Four tools to ensure ‘smart cities’ don’t leave behind people with disabilities
he global rush to roll out mobile apps, e-government services and other “smart” city tools is leaving behind people with disabilities.
That’s the conclusion of a pair of experts in accessible technologies presenting at this week’s Smart Cities NYC conference in New York. They’ve also launched a “Smart Cities for All” toolkit to help city leaders apply a more inclusive approach to urban technology.
Victor Pineda, president of the NGO World Enabled, and James Thurston, vice president of the nonprofit G3ict, say it’s time for cities to get serious about digital inclusion. Over the past year, they surveyed 250 leaders from the public and private sectors, advocacy organizations, civil society and academia, from the Global North and South.
Less than half of those surveyed could identify a smart-city project that had any focus on accessibility. Only 18 percent could think of a city using accessibility standards around technology.
“The challenge we were seeing is that in many countries, there’s a strong focus on disability rights and accessible technologies, and a strong focus on creating new smart cities in their country — but those two efforts never came together,” Thurston told Citiscope.
“We’re seeing the same silos in technology companies, as well,” he continued. “Every big technology company has a business unit focused on smart cities, and many of the leading technology companies have strong teams focused on accessibility and usability. But again, in a lot of the technology companies, we’re not seeing those combined.”Pineda, an urban planner who uses a wheelchair, employs an example from the world of urban design — the kerb cut — to demonstrate the kind of thinking that is needed in technology design.“Kerb cuts not only make it easier for people in wheelchairs to get around the city but also open up the city for all kinds of people — women with strollers, people on bicycles, elderly people, kids,” Pineda said. “As cities start to build out and modernize their digital infrastructure, they need to put in the kind of features that allow for everybody to use that infrastructure on an equal basis.”
The toolkit Thurston and Pineda developed, with support from Microsoft, aims to give city leaders four strategies to bring change to city halls.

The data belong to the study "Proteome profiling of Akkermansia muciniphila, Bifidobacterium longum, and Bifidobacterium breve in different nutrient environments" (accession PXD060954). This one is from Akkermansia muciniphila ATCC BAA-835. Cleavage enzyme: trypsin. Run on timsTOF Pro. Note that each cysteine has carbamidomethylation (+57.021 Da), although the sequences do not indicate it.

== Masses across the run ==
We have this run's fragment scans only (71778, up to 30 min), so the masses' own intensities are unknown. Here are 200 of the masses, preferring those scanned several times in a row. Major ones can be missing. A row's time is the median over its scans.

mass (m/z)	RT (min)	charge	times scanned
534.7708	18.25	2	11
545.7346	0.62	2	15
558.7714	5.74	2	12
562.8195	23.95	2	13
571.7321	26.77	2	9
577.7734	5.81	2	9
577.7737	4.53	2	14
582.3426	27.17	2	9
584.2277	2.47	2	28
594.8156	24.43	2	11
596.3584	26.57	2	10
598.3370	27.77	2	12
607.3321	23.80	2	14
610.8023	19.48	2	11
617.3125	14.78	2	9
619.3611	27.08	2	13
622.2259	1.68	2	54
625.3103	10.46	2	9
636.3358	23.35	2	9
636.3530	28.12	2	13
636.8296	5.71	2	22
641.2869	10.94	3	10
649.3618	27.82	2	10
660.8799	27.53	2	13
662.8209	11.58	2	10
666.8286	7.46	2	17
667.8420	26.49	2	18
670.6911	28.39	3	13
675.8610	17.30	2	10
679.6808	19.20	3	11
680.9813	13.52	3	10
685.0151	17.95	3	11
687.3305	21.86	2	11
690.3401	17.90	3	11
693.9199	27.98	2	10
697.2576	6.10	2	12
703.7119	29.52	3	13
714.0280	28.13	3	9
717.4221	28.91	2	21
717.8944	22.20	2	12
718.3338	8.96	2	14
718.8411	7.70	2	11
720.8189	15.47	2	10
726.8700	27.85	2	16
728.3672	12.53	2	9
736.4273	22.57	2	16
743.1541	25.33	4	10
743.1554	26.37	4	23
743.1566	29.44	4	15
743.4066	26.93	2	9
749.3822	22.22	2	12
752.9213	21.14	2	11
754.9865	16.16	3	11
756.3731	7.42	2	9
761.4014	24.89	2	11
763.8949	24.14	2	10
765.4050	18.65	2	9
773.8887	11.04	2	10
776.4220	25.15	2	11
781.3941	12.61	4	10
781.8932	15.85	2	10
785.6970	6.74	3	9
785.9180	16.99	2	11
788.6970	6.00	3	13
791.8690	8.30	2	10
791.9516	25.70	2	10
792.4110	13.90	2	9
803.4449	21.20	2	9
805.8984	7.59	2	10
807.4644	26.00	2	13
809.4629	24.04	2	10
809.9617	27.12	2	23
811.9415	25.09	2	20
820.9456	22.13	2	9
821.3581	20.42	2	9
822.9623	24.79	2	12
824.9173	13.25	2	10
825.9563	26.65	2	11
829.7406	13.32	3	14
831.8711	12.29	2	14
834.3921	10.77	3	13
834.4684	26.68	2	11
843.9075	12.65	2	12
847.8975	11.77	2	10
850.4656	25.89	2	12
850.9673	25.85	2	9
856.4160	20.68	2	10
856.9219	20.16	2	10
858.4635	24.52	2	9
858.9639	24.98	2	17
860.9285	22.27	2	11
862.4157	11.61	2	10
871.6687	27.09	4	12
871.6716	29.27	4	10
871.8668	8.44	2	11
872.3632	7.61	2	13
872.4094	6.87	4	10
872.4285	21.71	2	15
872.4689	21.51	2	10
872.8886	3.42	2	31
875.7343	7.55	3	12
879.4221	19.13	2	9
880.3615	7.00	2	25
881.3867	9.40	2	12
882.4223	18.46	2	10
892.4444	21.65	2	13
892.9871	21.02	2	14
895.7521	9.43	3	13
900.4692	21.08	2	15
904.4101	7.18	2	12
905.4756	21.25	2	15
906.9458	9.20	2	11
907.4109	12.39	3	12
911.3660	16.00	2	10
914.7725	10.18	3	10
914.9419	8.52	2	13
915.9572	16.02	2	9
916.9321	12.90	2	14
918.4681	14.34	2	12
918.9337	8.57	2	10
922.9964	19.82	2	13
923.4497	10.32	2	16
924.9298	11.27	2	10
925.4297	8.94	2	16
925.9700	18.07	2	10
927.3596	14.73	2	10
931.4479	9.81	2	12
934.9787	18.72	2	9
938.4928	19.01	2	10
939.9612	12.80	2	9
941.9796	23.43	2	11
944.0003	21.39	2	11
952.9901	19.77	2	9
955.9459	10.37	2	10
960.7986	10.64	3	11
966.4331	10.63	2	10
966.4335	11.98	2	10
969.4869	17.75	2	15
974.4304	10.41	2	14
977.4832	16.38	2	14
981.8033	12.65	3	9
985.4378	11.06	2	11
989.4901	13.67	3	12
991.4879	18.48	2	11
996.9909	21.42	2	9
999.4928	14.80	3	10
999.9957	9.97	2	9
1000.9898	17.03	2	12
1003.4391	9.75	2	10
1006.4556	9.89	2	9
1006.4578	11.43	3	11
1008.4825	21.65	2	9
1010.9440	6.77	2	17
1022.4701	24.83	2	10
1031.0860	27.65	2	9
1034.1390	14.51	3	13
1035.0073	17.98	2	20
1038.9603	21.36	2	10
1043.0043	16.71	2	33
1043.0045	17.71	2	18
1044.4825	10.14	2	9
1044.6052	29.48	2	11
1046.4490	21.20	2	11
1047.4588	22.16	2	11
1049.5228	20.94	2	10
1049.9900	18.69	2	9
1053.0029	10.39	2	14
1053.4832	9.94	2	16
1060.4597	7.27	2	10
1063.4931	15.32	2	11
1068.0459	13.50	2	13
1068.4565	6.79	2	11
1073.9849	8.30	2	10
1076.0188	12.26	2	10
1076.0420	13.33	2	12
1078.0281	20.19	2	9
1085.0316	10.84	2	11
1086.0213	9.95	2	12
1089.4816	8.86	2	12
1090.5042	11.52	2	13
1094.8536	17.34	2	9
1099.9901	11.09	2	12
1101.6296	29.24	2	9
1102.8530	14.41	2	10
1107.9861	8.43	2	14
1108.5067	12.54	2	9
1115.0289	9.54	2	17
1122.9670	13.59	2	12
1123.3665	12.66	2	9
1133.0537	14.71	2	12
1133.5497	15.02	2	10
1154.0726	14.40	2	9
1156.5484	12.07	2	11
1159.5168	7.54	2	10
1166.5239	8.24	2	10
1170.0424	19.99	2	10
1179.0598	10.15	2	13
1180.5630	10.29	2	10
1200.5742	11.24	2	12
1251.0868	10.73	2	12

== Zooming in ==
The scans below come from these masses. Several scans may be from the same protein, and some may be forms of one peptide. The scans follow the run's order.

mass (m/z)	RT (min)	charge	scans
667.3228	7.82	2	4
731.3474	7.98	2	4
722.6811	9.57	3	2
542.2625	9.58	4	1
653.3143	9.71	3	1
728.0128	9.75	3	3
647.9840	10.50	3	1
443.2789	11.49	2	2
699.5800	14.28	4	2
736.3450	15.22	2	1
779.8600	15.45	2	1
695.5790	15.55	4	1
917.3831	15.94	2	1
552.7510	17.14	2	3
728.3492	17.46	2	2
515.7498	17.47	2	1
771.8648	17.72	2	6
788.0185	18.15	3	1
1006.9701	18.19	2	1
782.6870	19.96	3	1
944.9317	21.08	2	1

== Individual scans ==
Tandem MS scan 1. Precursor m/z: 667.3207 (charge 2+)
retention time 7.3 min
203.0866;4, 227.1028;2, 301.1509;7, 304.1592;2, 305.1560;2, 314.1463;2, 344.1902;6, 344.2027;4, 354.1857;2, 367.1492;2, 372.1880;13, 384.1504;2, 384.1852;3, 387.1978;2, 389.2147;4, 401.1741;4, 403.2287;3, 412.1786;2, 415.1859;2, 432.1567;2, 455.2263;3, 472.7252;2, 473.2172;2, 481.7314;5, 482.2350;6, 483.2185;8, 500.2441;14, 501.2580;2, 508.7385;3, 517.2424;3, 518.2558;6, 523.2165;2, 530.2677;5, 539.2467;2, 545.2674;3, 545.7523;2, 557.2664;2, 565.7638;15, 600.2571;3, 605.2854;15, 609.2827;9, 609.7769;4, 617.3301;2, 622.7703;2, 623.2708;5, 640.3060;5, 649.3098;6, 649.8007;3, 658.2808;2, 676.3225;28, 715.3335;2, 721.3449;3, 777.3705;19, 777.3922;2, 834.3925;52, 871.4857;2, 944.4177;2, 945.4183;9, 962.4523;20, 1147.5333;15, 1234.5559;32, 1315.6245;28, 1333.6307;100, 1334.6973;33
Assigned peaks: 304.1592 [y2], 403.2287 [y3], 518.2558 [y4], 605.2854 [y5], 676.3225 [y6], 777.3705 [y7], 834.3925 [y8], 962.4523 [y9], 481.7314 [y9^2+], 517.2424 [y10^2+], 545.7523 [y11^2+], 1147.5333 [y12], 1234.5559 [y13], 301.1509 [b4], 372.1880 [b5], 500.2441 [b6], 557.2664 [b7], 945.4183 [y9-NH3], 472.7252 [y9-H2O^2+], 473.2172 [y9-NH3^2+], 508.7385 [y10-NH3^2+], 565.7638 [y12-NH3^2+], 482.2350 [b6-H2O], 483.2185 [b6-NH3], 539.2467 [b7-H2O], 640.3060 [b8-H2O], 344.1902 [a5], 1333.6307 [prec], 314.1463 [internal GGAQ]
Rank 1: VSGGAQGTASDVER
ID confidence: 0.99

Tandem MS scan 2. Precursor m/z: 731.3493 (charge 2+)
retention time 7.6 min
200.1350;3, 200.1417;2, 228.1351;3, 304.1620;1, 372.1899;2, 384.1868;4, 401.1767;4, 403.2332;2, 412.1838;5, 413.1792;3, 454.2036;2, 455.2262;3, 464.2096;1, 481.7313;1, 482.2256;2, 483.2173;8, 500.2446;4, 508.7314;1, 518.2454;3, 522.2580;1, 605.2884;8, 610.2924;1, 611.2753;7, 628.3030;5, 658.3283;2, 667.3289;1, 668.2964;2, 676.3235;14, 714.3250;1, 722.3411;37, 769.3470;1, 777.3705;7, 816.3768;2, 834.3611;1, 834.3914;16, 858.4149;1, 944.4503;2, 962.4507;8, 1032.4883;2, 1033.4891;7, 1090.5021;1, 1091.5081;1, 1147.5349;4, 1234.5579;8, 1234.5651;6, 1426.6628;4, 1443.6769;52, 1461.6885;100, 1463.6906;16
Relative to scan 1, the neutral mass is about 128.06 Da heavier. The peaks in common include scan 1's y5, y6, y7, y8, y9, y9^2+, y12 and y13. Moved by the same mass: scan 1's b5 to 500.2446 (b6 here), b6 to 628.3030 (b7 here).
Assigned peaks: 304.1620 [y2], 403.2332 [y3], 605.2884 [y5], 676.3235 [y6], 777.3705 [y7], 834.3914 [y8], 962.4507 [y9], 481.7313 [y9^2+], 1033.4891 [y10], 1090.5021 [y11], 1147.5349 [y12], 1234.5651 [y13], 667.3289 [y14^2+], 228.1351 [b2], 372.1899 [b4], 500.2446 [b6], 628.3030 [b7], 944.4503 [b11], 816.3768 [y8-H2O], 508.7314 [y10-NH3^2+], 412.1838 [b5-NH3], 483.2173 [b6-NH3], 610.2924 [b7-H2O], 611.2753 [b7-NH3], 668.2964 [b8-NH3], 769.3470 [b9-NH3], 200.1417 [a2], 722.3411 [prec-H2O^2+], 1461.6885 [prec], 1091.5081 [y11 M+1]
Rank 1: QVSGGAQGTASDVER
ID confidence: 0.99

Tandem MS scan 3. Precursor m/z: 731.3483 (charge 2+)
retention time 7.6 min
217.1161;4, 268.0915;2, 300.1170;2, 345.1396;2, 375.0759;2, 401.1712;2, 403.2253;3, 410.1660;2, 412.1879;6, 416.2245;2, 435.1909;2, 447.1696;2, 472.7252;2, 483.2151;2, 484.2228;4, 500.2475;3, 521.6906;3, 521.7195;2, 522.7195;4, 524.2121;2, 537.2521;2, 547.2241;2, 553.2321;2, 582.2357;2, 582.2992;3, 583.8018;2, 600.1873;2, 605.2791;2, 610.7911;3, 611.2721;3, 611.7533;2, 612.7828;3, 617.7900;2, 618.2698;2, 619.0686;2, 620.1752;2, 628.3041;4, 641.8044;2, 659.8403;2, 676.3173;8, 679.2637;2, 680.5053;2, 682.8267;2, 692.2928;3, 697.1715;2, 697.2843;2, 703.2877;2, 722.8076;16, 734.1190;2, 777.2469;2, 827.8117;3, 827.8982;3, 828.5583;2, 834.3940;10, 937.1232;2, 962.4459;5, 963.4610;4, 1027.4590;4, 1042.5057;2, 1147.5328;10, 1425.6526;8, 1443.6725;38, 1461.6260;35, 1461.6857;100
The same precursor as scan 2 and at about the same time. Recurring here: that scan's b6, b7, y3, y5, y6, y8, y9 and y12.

The first is a set of arguments for communicating the need for digital inclusion within city management. This includes arguments framed to resonate with different audiences within government. For example, a human rights case may work with some, while a business case may work for others.
The second tool lays out the various international standards that already have been established for digital inclusion. This is intended to help chief information officers know where to turn for products that already meet certain criteria for accessibility.
Third is a model procurement policy, which draws on global accessibility standards.
And fourth is a database of more than 350 apps, websites, software and other technologies that demonstrate different ways of addressing the digital divide for people with disabilities. This is intended to inspire city leaders, as well as software developers, to come up with ideas for products.
[See: ‘I love cities, but they don’t all love me back,’ advocate for disabled says before Habitat III]
Pineda said cities will need to change their approach to digital inclusion in order to meet the objectives of several recent global agreements.
“Sustainable Development Goal Number 11 — inclusive and resilient cities — we are not going to meet that goal if we don’t think about people with disabilities in this digital urban infrastructure,” Pineda said. “We’re not going to meet the objective of the U. N. Convention on the Rights of Persons with Disabilities. We’re not going to meet the New Urban Agenda. Because it’s about equity, it’s about inclusion, and it’s about unlocking what cities can do for people.”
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